Depending on your husband for everything is a big mistake – Murebwayire

At one time, Christine Murebwayire did not even think that she would ever have a smile on her face.

At one time, Christine Murebwayire did not even think that she would ever have a smile on her face.

That was after losing her husband in 2003. The mother of four says that the loss of the bread winner was a permanent scar, not only to the family, but also the relatives.

“I was just involved in home activities that included taking care of the children,” Murebwayire says.

Just like any loss of a family head, Murebwayire’s life dramatically changed for the worse. It was at this time that she had to think of how she would take full responsibility of the family.

“I am a teacher by profession, but because my husband used to bring home all that was needed, I never used to work,” she confesses. 

She narrates that as life became so hard, she realized that she had made a big mistake by not economically contributing to the family`s welfare and development.

Warning other mothers against the tendency, she pointed out that only engaging in home or kitchen work does not only lead women to entirely depend on their partners, but also affects the rate at which families can develop.

She says that in addition to providing basic needs for the family like paying schools fees for her five children and medical bills, the cost of living in Kigali forced her to go back to her routes in the Eastern Province.

A year later, she came up with the idea of starting a cooperative, which is today known as Cooperative de Production du Vin de Banane (COPROVIBA).

However, it was by chance that her plans did not end on paper, as start-up capital was one of her major challenges.

“I had the idea, but I had no coin to start or implement it. Although I managed to start slowly, getting start-up capital was the hardest part of the project,” she says. It required at least Rwf90,000 for her to start the business.

“There should always be an alternative whenever one faces hard times or feels challenged than giving up a dream,” she says.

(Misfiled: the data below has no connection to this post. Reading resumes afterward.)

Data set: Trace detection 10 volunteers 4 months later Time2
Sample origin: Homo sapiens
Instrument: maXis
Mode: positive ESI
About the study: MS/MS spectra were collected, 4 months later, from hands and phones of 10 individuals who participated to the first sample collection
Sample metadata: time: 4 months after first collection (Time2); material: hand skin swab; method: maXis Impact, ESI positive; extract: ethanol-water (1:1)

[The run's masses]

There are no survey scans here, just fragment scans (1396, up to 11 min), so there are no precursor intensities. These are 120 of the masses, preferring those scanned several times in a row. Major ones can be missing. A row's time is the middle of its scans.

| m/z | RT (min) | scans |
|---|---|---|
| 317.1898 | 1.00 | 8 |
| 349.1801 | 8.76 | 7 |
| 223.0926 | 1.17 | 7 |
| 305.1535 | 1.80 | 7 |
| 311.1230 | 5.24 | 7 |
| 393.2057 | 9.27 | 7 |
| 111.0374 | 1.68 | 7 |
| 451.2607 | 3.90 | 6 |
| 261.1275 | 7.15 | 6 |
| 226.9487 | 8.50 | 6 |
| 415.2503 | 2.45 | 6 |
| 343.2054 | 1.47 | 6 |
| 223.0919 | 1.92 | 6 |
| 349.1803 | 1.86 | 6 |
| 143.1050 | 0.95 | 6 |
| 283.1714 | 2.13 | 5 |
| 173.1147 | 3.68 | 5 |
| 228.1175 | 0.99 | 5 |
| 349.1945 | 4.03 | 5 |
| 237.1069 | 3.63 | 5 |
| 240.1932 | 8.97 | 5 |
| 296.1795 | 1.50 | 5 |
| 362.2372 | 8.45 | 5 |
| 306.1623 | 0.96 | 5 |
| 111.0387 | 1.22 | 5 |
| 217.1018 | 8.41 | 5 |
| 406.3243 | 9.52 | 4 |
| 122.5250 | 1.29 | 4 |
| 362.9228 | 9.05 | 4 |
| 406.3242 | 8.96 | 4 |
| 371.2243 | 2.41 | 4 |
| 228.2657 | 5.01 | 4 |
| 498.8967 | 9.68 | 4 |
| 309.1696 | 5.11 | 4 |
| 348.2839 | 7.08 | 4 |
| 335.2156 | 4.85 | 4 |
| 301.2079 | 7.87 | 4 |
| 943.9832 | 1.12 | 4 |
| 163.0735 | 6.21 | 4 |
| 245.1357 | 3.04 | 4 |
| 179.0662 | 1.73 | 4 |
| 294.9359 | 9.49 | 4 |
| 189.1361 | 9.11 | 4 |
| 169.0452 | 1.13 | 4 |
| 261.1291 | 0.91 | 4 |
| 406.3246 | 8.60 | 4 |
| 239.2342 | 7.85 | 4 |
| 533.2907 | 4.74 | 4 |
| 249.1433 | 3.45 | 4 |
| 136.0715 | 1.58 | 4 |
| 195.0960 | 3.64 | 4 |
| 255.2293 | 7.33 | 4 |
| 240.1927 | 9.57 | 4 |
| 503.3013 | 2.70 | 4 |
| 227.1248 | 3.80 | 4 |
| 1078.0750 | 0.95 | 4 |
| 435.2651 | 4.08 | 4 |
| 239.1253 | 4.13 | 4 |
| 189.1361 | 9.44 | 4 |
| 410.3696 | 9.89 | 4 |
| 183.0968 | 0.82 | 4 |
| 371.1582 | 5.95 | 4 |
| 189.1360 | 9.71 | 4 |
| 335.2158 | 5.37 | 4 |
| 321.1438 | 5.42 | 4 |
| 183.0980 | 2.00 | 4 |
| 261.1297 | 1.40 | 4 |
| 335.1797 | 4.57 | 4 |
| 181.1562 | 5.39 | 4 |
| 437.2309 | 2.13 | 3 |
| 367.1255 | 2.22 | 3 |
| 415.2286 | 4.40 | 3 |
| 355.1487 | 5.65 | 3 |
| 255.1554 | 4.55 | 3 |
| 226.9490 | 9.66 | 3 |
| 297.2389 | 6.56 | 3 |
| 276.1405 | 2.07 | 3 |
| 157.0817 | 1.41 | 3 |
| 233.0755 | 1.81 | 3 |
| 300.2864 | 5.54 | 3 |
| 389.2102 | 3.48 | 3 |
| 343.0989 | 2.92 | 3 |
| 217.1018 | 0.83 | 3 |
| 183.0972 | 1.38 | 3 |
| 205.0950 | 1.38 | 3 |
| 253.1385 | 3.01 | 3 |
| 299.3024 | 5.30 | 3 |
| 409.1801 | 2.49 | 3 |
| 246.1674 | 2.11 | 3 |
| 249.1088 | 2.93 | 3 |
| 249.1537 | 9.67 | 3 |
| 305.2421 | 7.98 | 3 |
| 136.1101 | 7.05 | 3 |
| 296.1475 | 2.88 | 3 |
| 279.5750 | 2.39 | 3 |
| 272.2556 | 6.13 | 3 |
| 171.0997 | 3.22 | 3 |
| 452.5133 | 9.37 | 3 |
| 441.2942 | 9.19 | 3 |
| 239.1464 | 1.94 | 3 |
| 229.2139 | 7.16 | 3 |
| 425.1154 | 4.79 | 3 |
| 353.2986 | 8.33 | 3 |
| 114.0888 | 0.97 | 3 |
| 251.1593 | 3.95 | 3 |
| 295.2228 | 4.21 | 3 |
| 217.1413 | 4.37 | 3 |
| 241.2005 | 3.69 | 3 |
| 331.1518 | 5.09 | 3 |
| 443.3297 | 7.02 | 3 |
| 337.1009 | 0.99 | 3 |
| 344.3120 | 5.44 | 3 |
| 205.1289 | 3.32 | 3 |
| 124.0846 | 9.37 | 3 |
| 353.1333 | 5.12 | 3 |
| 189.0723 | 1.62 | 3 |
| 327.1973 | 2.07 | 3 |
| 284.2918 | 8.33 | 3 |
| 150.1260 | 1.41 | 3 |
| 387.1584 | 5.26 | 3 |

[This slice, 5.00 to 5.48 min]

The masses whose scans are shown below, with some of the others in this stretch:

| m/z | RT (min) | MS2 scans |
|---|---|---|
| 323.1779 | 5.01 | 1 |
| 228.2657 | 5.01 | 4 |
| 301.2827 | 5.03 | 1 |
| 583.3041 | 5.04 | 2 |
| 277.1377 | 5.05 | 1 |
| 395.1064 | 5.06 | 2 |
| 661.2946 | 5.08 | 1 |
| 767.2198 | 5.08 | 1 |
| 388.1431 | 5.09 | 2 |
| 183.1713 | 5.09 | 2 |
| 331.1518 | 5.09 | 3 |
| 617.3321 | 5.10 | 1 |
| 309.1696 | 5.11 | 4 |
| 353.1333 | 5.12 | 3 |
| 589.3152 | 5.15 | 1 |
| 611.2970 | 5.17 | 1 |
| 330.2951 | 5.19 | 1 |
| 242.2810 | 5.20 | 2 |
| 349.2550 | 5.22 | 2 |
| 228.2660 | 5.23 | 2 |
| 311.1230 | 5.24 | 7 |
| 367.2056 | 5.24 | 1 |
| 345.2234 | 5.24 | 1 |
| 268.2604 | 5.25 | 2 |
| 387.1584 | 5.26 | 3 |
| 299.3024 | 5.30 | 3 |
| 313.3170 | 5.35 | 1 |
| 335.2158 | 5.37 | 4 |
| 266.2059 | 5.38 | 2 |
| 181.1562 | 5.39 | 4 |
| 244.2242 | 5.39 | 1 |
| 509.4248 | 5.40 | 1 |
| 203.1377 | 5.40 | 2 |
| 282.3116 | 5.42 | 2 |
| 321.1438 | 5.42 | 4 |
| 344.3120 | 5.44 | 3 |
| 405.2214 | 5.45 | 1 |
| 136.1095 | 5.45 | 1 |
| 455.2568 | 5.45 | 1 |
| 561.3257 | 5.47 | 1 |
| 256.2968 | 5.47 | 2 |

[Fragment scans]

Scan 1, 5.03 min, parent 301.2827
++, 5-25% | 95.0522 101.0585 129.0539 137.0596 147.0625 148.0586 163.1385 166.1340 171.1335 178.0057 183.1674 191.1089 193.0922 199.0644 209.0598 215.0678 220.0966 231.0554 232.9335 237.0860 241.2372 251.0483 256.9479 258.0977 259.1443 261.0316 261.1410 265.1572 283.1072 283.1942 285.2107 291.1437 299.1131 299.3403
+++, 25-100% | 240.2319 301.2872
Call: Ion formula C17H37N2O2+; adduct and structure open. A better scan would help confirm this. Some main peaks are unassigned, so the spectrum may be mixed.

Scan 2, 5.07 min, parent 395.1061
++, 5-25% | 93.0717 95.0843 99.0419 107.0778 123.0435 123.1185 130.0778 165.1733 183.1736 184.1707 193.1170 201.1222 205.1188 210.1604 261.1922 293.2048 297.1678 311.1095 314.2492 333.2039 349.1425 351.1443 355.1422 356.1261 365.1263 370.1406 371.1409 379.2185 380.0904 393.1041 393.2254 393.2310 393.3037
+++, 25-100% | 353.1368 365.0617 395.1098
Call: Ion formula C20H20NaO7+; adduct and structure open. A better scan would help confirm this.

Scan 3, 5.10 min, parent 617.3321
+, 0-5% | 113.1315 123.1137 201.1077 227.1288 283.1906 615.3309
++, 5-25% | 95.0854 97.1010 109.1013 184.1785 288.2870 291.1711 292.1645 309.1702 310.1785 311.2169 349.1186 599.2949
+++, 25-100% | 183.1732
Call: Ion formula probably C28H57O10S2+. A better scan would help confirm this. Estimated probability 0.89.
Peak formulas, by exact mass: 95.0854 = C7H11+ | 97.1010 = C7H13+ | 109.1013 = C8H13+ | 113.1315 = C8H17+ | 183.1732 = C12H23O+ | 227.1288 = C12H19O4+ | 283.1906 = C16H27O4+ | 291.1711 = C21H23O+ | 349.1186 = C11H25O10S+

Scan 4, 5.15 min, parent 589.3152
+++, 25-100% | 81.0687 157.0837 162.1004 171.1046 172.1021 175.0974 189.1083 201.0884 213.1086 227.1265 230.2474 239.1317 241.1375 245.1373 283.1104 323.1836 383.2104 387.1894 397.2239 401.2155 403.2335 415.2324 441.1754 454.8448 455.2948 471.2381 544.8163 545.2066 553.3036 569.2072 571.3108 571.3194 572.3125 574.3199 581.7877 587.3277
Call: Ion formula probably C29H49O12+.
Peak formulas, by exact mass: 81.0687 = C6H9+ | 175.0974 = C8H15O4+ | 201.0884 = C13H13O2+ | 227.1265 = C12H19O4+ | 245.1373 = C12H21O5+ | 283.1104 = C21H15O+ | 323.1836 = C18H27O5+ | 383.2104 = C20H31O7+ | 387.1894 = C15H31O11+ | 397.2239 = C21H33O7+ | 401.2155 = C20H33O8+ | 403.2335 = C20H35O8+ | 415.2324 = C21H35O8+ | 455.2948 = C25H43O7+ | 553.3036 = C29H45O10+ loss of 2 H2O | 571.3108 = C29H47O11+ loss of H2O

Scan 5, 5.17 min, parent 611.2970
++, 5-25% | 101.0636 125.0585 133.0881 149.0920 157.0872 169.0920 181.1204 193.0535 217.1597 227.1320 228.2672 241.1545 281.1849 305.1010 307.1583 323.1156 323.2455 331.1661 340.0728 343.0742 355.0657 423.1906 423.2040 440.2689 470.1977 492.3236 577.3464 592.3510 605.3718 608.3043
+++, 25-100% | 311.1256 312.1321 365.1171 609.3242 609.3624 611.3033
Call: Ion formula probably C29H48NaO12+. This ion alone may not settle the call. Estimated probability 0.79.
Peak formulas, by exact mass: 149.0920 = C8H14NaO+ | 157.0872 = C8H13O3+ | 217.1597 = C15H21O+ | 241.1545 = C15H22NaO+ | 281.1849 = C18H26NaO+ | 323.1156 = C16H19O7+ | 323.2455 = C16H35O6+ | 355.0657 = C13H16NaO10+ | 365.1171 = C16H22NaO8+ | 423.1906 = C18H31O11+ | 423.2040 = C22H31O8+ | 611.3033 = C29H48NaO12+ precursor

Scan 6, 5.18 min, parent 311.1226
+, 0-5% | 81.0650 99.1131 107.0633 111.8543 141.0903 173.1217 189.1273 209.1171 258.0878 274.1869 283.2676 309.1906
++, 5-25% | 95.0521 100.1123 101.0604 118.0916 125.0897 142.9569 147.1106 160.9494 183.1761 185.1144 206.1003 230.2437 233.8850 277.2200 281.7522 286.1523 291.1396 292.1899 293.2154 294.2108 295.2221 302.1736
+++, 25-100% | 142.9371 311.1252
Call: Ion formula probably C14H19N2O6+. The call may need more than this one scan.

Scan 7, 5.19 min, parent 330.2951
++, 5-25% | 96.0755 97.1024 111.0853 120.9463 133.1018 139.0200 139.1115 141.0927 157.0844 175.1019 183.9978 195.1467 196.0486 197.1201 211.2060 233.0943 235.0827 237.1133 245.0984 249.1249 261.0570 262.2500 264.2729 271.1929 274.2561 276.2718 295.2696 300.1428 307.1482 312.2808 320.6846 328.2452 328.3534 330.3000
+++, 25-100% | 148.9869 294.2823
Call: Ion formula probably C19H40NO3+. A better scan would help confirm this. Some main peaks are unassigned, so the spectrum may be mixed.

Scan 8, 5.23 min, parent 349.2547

Just like any other business, the beginning was not easy for Murebwayire. But after sometime, many people realized that her initiative was of great importance not only to their families but the community in general. 

According to the current state of the cooperative, it would have been a great loss for Murebwayire and the community if her plans were not implemented. This is based on how the cooperative has transformed her life and those of many others especially in the Eastern Province. The initiative has so far benefited over 200 families, according to Murebwayire.

 “Yes, I was also in need of what to do, but as s cooperative, we are now focused on finding ways through which we can create jobs for many. I am sure that this will contribute to fighting unemployment and poverty,” she says.

She adds that this is evident as people working with the cooperative are able to send their children to school. Currently, the cooperative is employing over 40 people and plans to employee more.

In 2009, COPROVIBA was producing 1200 creates of wine, selling each at Rwf 5000. That year, it was earning Rwf1 million a week. Today production and sales have increased and COPROVIBA is now earning Rwf6 million a week. 

Production is currently not only for local consumption, but also exports to other countries especially within the East African region. It has opened borders for them as they even travel around the world to exhibit their products.

And now that she is financially stable, Murebwayire, 44, has decided to pursue further studies.  She is currently perusing a bachelors degree in Rural Development Studies at Independent Institute of Lay Adventist of Kigali (INILAK).  

However, the success of the cooperative is partly attributed to the collaboration and support the cooperative has received from the Ministry of Agriculture through Rwanda Agriculture Board (RAB) and other international agricultural bodies, including the Association for Strengthening Agricultural Research in Eastern and Central Africa (ASARECA).

In 2010, RAB, in collaboration with ASARECA, came up with a project dubbed Improved Banana Technologies for Market and Income Generation in Rwanda. This was aimed at enhancing sustainable productivity, value addition and processing of bananas among banana farmers, processors and traders. Being the leading producer of the banana crop, the Eastern and Western Provinces were the first target.

Sveta Gaidashova, head of the Banana Programme at RAB, said that the programme has so far benefited about 580,000 farmers not only through giving them planting materials, but also building their capacity to carry out banana farming in a systematic way.

“One of our targets is to increase the production of cooking bananas by at least 60 percent by 2017 as well as developing a highly productive banana subsector in the country,” she says.

This, she says, will be achieved by, among others, disseminating improved and high yielding banana varieties as well as promoting improved management of pests and diseases.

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